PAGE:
Exo 20:20 Moses said to the people, "Don't be afraid, for God has come to test you, and that his fear may be before you, that you won't sin."
Exo 20:21 The people stayed at a distance, and Moses drew near to the thick darkness where God was.
Exo 20:22 Yahweh said to Moses, "This is what you shall tell the children of Israel: 'You yourselves have seen that I have talked with you from heaven.
Exo 20:23 You shall most certainly not make alongside of me gods of silver, or gods of gold for yourselves.
Exo 20:24 You shall make an altar of earth for me, and shall sacrifice on it your burnt offerings and your peace offerings, your sheep and your cattle. In every place where I record my name I will come to you and I will bless you.
Exo 20:25 If you make me an altar of stone, you shall not build it of cut stones; for if you lift up your tool on it, you have polluted it.
Exo 20:26 Neither shall you go up by steps to my altar, that your nakedness may not be exposed to it.'

Mar. 8
Mark 6

Mar 6:1 He went out from there. He came into his own country, and his disciples followed him.
Mar 6:2 When the Sabbath had come, he began to teach in the synagogue, and many hearing him were astonished, saying, "Where did this man get these things?" and, "What is the wisdom that is given to this man, that such mighty works come about by his hands?
Mar 6:3 Isn't this the carpenter, the son of Mary, and brother of James, Joses, Judah, and Simon? Aren't his sisters here with us?" They were offended at him.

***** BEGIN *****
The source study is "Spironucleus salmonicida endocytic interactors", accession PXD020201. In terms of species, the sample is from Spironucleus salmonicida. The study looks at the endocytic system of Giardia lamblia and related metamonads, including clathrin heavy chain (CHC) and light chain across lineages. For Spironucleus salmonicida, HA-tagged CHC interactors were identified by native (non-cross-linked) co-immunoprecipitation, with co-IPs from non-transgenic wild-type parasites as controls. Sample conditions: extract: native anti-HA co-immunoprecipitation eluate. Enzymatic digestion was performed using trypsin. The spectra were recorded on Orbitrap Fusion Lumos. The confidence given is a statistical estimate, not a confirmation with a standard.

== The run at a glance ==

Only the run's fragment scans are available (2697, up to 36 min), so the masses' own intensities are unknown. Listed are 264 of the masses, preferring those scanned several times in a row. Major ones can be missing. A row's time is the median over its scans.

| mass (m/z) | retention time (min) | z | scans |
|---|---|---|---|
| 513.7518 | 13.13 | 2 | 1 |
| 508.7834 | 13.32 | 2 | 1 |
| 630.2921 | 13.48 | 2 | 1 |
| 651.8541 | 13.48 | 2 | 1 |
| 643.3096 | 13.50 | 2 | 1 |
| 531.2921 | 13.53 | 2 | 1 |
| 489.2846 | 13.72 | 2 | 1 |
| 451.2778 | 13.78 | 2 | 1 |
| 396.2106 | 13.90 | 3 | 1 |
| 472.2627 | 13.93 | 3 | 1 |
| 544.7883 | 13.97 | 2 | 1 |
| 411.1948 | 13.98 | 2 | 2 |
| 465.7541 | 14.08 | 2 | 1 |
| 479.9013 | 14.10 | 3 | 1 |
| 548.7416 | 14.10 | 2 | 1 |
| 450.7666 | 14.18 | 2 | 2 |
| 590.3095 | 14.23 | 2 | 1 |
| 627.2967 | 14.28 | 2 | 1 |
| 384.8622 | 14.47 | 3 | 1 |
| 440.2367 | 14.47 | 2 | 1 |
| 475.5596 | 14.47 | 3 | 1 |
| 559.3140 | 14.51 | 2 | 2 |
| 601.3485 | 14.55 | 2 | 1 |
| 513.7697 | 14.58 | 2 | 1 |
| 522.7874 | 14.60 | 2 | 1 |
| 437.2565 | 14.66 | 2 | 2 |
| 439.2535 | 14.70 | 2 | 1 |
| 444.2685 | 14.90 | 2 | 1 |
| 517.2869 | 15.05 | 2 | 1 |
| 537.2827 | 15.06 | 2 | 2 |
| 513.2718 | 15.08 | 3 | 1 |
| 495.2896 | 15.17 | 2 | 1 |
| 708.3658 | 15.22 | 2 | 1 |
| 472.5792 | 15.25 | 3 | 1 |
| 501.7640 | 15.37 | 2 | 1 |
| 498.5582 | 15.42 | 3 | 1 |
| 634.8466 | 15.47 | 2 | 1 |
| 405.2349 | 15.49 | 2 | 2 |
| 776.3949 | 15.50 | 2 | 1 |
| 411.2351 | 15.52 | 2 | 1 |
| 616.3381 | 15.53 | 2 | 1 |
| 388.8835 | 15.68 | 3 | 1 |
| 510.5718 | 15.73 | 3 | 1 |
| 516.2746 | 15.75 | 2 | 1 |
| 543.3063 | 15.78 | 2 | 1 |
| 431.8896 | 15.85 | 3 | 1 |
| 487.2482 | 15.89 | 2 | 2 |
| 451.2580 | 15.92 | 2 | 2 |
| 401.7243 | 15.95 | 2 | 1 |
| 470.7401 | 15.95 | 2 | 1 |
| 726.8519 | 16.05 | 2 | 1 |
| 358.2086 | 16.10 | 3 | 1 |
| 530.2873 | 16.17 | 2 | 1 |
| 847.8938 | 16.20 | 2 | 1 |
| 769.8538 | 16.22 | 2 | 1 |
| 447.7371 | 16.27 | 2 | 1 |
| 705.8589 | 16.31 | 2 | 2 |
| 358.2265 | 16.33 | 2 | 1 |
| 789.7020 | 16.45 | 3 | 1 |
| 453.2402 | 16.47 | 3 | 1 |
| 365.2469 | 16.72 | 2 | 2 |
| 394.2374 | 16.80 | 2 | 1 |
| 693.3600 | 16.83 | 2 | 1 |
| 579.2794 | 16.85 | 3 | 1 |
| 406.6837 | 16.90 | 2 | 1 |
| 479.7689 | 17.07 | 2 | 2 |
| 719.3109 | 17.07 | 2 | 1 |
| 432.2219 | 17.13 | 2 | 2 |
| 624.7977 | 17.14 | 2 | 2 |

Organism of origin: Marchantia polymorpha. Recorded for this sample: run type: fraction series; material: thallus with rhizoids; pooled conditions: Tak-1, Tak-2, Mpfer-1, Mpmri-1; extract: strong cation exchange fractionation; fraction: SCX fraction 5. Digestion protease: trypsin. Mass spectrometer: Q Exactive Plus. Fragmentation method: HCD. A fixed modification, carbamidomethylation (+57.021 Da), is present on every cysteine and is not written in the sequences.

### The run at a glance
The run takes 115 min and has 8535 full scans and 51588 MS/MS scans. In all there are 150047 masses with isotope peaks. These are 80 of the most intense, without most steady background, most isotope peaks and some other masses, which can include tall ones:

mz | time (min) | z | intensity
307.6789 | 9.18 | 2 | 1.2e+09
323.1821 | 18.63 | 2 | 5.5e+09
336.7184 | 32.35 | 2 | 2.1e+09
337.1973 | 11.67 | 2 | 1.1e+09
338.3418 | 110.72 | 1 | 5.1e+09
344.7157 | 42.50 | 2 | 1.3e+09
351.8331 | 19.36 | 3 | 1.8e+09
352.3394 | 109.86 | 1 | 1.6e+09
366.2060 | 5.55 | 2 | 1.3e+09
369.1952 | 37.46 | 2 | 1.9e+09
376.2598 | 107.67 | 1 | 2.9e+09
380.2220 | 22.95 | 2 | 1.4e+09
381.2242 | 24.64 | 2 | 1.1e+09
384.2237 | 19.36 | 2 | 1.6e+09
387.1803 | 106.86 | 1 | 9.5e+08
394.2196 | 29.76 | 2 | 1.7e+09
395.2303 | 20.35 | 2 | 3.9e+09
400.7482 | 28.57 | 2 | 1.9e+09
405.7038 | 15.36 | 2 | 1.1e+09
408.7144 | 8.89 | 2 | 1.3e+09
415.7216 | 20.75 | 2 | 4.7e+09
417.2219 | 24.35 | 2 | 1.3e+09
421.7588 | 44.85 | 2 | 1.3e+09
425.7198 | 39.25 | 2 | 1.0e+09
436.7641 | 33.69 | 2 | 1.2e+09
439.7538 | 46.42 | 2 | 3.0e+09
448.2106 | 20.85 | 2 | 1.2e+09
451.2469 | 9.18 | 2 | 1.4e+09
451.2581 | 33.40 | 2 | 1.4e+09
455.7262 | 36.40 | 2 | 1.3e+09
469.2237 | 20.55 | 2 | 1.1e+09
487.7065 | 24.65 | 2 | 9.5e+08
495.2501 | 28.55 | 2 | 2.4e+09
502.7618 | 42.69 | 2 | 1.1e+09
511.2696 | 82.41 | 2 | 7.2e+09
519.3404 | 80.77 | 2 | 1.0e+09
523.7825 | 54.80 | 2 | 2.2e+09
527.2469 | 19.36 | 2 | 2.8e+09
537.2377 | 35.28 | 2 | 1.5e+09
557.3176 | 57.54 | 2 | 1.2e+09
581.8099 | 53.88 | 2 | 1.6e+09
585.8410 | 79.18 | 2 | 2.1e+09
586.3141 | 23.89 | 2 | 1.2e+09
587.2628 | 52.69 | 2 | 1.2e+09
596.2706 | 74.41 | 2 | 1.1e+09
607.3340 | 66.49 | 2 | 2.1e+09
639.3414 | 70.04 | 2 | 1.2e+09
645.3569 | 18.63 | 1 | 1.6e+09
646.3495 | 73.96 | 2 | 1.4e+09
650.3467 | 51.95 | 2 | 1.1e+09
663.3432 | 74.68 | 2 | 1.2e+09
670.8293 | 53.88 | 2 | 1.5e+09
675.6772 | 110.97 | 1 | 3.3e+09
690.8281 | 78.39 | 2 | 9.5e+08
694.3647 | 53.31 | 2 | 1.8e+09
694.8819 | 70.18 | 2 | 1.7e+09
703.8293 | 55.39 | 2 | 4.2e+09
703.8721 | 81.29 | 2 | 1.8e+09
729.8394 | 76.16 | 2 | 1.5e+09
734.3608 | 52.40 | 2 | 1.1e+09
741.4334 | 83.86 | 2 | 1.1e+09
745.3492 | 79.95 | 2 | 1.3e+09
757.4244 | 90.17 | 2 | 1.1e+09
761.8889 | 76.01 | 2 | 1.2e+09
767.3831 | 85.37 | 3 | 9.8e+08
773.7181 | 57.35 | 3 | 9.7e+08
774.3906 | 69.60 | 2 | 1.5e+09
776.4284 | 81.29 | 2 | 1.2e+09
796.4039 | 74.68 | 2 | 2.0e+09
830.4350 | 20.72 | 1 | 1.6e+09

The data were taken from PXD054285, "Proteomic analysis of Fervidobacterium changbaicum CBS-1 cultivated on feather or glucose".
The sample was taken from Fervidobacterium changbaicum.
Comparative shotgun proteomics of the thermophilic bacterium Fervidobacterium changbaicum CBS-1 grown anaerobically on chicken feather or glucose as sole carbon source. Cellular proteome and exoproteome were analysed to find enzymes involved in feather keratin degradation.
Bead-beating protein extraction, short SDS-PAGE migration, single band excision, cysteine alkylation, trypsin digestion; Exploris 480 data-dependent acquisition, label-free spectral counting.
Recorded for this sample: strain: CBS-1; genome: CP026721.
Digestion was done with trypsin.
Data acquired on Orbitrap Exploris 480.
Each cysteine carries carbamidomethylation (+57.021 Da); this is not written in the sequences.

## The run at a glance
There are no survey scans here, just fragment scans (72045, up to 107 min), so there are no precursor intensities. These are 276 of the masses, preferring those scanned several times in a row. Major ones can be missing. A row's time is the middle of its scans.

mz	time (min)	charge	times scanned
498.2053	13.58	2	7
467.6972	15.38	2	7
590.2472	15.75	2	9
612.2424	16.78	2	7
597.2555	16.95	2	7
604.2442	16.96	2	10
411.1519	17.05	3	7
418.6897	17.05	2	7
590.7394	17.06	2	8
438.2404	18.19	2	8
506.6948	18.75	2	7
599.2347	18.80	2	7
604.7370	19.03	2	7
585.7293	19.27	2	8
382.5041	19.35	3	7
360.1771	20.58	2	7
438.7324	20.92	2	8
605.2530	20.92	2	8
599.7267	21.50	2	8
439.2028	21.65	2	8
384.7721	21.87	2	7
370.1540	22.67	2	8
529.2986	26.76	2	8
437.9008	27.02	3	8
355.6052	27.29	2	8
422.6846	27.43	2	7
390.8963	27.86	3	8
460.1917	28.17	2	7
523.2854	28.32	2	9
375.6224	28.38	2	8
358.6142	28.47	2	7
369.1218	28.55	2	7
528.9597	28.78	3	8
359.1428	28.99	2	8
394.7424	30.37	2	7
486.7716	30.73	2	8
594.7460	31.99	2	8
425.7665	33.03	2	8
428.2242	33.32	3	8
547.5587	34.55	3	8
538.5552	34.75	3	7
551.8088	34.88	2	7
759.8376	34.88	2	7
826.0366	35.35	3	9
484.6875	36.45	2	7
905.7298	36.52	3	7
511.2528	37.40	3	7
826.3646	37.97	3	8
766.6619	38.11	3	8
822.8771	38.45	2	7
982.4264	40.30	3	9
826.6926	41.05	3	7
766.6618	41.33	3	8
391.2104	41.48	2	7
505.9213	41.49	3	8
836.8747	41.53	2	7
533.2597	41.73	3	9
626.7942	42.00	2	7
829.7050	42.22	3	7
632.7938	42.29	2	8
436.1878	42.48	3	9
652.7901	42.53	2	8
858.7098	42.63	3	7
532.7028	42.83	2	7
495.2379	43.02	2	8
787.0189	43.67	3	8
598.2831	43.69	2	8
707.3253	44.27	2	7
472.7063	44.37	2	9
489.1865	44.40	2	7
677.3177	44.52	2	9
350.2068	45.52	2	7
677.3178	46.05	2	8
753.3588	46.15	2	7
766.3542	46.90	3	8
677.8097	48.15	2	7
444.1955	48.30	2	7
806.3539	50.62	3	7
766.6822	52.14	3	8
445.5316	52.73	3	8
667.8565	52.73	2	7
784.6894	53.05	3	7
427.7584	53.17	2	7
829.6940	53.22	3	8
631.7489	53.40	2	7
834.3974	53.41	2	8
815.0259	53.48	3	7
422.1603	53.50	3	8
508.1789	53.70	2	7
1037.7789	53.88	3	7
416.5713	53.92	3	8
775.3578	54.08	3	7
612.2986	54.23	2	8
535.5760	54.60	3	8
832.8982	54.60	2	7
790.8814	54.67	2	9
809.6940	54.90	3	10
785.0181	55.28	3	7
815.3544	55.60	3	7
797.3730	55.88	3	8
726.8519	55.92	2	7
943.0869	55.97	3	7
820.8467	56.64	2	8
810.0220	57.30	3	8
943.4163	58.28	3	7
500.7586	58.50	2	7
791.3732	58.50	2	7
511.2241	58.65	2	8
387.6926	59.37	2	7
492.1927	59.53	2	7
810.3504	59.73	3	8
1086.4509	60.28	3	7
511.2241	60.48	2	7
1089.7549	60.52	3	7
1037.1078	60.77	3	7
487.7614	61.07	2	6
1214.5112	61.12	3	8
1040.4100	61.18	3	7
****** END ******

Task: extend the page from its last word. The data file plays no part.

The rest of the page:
Mar 6:4 Jesus said to them, "A prophet is not without honor, except in his own country, and among his own relatives, and in his own house."
Mar 6:5 He could do no mighty work there, except that he laid his hands on a few sick people, and healed them.
Mar 6:6 He marveled because of their unbelief. He went around the villages teaching.
Mar 6:7 He called to himself the twelve, and began to send them out two by two; and he gave them authority over the unclean spirits.
Mar 6:8 He commanded them that they should take nothing for their journey, except a staff only: no bread, no wallet, no money in their purse,
Mar 6:9 but to wear sandals, and not put on two tunics.
Mar 6:10 He said to them, "Wherever you enter into a house, stay there until you depart from there.
Mar 6:11 Whoever will not receive you nor hear you, as you depart from there, shake off the dust that is under your feet for a testimony against them. Assuredly, I tell you, it will be more tolerable for Sodom and Gomorrah in the day of judgment than for that city!"
Mar 6:12 They went out and preached that people should repent.
Mar 6:13 They cast out many demons, and anointed many with oil who were sick, and healed them.
Mar 6:14 King Herod heard this, for his name had become known, and he said, "John the Baptizer has risen from the dead, and therefore these powers are at work in him."
Mar 6:15 But others said, "He is Elijah." Others said, "He is a prophet, or like one of the prophets."
Mar 6:16 But Herod, when he heard this, said, "This is John, whom I beheaded. He has risen from the dead."